Religion News Briefs
The city of Clearwater, Florida, has told the Church of Scientology to take down a massive sign draped on top of a five-story tent erected for an upcoming event for the International Association of Scientologists.
The city was in the process of issuing a temporary building project for the modular building. Earlier this week the building was draped with what spokespeople of the fantasy religion refer to as a ‘mural’ depicting a ‘religious symbol.’
But the city says that by including the words, ‘The Golden Age of Tech’ and the large letters KSW — an acronym the cult uses for ‘Keep(ing) Scientology Working’ — the multicolored tent wrap was turned into sign that, due to its size, is not legal. It was also not part of the permit application.
City officials say the sign must come down, sooner rather than later.
Mayor George Cretekos had strong words for the church Tuesday.
“My frustration with Church of Scientology apparently increases every day. I hate to say that. But I just don’t understand why they think they’re different than any other church or institution in the city of Clearwater,” he said.
Scientology’s headquarters are located in Clearwater — a city the cult at one time plotted to take over. The scheme, name Project Normandy, was uncovered by the FBI in 1977 raid on the cult’s headquarters.
Gabe Cazares, who was the mayor of Clearwater at the time, called the project a “paramilitary operation by a terrorist group.”
What the destructive cult means by ‘Keeping Scientology Working‘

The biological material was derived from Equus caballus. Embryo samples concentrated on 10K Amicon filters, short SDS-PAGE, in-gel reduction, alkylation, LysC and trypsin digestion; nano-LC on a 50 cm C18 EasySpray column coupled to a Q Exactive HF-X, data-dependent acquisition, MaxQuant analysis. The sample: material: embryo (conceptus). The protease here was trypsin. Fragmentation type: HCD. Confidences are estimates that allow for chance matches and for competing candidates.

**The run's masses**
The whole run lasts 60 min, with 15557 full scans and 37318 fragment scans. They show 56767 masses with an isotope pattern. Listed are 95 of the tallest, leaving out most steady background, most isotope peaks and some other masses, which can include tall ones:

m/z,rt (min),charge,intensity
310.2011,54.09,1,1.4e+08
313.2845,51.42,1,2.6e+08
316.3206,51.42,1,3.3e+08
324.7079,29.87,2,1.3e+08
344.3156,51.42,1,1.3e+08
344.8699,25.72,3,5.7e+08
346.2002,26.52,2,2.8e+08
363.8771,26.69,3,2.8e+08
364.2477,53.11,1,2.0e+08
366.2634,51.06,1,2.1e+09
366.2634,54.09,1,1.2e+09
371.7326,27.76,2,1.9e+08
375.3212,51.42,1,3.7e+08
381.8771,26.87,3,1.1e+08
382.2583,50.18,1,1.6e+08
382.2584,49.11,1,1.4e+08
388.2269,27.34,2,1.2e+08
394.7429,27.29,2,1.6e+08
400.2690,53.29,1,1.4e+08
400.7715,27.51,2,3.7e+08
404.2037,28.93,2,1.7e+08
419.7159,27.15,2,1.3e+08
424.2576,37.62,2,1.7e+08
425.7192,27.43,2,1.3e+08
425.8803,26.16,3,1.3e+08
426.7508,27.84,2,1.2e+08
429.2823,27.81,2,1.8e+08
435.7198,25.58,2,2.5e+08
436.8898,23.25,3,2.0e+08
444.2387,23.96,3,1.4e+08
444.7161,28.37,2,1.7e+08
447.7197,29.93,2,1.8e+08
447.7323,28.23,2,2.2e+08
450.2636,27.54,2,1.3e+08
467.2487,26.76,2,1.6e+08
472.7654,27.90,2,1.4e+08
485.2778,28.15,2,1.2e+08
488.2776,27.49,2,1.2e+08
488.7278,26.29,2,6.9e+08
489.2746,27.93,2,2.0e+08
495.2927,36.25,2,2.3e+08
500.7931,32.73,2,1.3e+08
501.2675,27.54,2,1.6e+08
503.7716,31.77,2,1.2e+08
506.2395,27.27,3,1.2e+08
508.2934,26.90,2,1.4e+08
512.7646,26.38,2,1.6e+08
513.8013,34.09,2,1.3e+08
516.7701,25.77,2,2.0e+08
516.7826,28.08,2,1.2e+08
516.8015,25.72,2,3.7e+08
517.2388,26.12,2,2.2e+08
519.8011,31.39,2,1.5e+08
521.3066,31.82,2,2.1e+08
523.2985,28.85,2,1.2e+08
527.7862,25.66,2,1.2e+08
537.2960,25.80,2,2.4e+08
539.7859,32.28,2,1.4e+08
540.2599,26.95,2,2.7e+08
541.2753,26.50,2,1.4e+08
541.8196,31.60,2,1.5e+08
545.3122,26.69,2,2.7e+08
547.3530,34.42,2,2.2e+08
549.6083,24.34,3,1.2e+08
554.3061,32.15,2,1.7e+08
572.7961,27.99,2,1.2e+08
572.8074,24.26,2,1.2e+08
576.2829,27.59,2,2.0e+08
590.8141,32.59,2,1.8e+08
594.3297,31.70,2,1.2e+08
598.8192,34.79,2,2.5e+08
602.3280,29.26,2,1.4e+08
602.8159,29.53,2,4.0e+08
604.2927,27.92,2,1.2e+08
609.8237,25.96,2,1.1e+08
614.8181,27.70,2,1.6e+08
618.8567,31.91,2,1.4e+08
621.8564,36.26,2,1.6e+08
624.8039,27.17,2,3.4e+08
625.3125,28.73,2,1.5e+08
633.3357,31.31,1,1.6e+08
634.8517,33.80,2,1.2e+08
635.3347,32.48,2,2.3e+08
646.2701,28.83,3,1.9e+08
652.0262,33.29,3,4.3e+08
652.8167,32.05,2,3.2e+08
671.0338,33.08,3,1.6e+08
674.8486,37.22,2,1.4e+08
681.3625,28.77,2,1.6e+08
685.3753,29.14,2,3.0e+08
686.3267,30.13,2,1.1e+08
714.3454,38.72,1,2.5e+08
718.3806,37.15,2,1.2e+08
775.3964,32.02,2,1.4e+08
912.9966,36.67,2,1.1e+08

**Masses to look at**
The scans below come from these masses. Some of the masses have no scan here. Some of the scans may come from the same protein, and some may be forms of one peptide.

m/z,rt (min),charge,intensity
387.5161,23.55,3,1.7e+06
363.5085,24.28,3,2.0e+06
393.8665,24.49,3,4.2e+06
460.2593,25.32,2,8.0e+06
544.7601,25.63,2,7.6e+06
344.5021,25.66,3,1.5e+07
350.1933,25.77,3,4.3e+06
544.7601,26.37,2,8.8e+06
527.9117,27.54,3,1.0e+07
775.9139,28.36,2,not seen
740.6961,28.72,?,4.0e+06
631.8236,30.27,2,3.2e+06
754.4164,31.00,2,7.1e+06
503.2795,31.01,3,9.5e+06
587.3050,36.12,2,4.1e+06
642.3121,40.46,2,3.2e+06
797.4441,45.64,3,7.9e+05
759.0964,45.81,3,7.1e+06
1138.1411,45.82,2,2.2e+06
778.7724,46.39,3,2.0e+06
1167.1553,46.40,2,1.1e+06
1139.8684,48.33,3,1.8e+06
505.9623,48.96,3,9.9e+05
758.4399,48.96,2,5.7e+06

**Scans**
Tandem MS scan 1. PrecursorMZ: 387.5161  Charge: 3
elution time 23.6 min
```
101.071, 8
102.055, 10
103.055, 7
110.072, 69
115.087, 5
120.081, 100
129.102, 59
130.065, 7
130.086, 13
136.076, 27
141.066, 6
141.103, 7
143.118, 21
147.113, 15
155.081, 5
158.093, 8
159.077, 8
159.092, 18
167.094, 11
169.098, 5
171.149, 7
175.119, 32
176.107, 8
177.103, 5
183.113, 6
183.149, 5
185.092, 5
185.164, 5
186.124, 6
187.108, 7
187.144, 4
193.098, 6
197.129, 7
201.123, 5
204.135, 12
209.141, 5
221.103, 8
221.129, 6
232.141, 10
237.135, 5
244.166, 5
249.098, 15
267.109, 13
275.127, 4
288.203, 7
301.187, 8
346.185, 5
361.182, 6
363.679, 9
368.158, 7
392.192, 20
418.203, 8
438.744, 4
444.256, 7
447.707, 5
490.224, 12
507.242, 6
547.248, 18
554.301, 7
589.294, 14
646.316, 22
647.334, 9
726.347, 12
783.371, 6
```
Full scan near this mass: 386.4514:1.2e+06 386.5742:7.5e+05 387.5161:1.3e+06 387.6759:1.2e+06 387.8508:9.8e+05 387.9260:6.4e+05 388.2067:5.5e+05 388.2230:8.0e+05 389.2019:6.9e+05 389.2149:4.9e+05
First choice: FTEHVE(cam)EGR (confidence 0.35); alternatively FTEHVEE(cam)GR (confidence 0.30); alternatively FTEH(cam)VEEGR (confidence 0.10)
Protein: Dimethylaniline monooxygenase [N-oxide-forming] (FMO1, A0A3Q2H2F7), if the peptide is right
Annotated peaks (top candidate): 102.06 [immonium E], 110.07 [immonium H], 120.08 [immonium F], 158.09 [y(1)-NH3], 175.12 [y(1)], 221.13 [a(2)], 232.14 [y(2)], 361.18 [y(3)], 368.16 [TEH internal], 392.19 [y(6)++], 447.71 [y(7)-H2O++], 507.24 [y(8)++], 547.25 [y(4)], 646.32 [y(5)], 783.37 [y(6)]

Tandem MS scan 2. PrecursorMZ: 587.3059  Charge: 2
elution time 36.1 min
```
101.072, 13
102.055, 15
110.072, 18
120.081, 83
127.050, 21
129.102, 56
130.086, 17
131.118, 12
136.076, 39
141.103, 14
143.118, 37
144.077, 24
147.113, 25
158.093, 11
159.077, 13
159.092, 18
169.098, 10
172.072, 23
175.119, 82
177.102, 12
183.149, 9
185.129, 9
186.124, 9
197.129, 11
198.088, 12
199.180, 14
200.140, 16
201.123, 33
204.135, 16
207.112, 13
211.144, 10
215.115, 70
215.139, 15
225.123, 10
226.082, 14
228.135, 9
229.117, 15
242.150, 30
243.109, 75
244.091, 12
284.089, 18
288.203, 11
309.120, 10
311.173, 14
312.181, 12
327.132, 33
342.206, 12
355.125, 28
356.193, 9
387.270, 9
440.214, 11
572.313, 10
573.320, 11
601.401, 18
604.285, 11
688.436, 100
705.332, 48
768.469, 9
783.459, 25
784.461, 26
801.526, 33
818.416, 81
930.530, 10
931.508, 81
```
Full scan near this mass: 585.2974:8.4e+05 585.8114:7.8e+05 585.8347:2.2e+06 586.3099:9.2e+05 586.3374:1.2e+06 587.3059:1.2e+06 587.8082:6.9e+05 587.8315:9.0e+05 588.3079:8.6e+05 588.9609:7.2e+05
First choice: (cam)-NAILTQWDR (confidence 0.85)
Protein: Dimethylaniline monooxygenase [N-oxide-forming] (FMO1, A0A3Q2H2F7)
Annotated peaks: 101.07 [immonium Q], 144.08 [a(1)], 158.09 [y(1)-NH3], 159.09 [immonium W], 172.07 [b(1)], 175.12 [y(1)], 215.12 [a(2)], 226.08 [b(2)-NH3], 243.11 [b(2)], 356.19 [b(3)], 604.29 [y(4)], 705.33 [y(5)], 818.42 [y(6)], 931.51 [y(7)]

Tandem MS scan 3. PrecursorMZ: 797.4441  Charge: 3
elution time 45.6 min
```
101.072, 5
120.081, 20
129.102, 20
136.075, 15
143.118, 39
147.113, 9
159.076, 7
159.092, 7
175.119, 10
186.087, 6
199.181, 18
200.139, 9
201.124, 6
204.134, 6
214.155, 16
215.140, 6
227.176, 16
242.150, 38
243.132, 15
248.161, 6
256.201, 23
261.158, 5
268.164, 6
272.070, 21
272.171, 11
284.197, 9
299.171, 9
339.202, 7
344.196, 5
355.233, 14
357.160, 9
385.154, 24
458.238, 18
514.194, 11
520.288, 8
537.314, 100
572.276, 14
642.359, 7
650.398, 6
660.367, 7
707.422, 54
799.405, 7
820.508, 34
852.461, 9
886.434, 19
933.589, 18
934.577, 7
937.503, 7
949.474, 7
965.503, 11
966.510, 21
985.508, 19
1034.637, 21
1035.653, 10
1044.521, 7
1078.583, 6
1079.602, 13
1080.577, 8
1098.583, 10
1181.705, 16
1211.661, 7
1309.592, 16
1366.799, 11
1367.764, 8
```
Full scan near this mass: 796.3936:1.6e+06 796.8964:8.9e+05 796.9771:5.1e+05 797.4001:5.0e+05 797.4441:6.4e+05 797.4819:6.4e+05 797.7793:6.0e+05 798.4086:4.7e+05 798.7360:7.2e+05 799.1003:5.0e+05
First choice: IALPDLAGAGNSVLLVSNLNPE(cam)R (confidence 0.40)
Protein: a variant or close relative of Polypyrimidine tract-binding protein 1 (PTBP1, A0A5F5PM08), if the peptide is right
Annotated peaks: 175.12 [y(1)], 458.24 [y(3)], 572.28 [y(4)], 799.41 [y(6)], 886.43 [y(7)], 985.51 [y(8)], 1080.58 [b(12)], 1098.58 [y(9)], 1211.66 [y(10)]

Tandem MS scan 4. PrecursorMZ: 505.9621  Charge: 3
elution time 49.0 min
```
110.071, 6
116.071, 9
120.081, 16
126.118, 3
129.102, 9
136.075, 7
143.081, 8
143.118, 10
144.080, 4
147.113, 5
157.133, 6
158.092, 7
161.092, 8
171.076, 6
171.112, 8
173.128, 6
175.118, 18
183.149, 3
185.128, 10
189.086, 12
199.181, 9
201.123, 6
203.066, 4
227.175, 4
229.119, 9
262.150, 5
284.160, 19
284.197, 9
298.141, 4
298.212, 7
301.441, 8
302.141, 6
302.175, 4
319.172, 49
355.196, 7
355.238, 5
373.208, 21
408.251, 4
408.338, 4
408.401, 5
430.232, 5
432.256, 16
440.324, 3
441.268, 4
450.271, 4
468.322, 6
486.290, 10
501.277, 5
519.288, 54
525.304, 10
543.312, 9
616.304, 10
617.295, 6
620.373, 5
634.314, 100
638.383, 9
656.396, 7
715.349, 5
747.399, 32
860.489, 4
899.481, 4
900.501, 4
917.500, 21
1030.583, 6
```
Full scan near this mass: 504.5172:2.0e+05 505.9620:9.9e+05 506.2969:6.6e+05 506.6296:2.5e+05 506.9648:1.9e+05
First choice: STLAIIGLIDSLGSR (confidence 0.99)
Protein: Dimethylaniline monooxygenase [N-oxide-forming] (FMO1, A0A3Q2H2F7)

Since the later 1970s the Southern Baptist Convention has kept social issues such as prayer in public schools and abortion, on the front burner — in the process helping Republicans win national elections.
Not only has the evangelical movement become fragmented and decentralized but, as the Wall Street Journal notes,
Every year tens of thousands of evangelicals, particularly the young, leave the Southern Baptist and other big denominational churches for more loosely organized assemblies that oppose abortion but are less likely to hew to other Republican causes.
Conceding that their quest to roll back the sexual revolution has failed. Mr. Moore and other prominent Christian conservatives say that the fight has sowed divisions within the movement and alienated young believers.
Moore, who is the President of the Convention’s Ethics and Religious Liberty Commission, is responding to this drift.
“We are involved in the political process, but we must always be wary of being co-opted by it,” he told the paper. “Christianity thrives when it is clearest about what distinguishes it from the outside culture.”
Hindus in Bali are concerned that one of their most important temples could be “degraded” by work designed to increase tourism.
Ngurah Sudyana, head of the Indonesian Hindu Association, said the temple was the “centre of the universe” for Balinese Hindus.
The Hindus are worried that their “spirituality will be degraded and exploited if these sites are just seen as commercial.”
Britain is set to become the first non-Muslim country to issue a bond that can be bought by Muslims.
The Telegraph says the Treasury is drawing up plans to issue a £200m Sukuk, a form of debt that complies with Islamic financial law:
To comply with sharia law, Islamic investors are forbidden to receive interest. Sukuks avoid this problem by ensuring the fixed return investors receive on the debt is linked to the profit generated by an underlying asset.
According to the paper David Cameron says it would be a “mistake” to miss the opportunity to encourage more Islamic investment in the UK and that the City of London should rival Dubai as a centre for sharia-compliant finance.
Meanwhile, the London Evening Post reports on the rise of the Muslim multi-millionaires “splashing their cash around the capital.”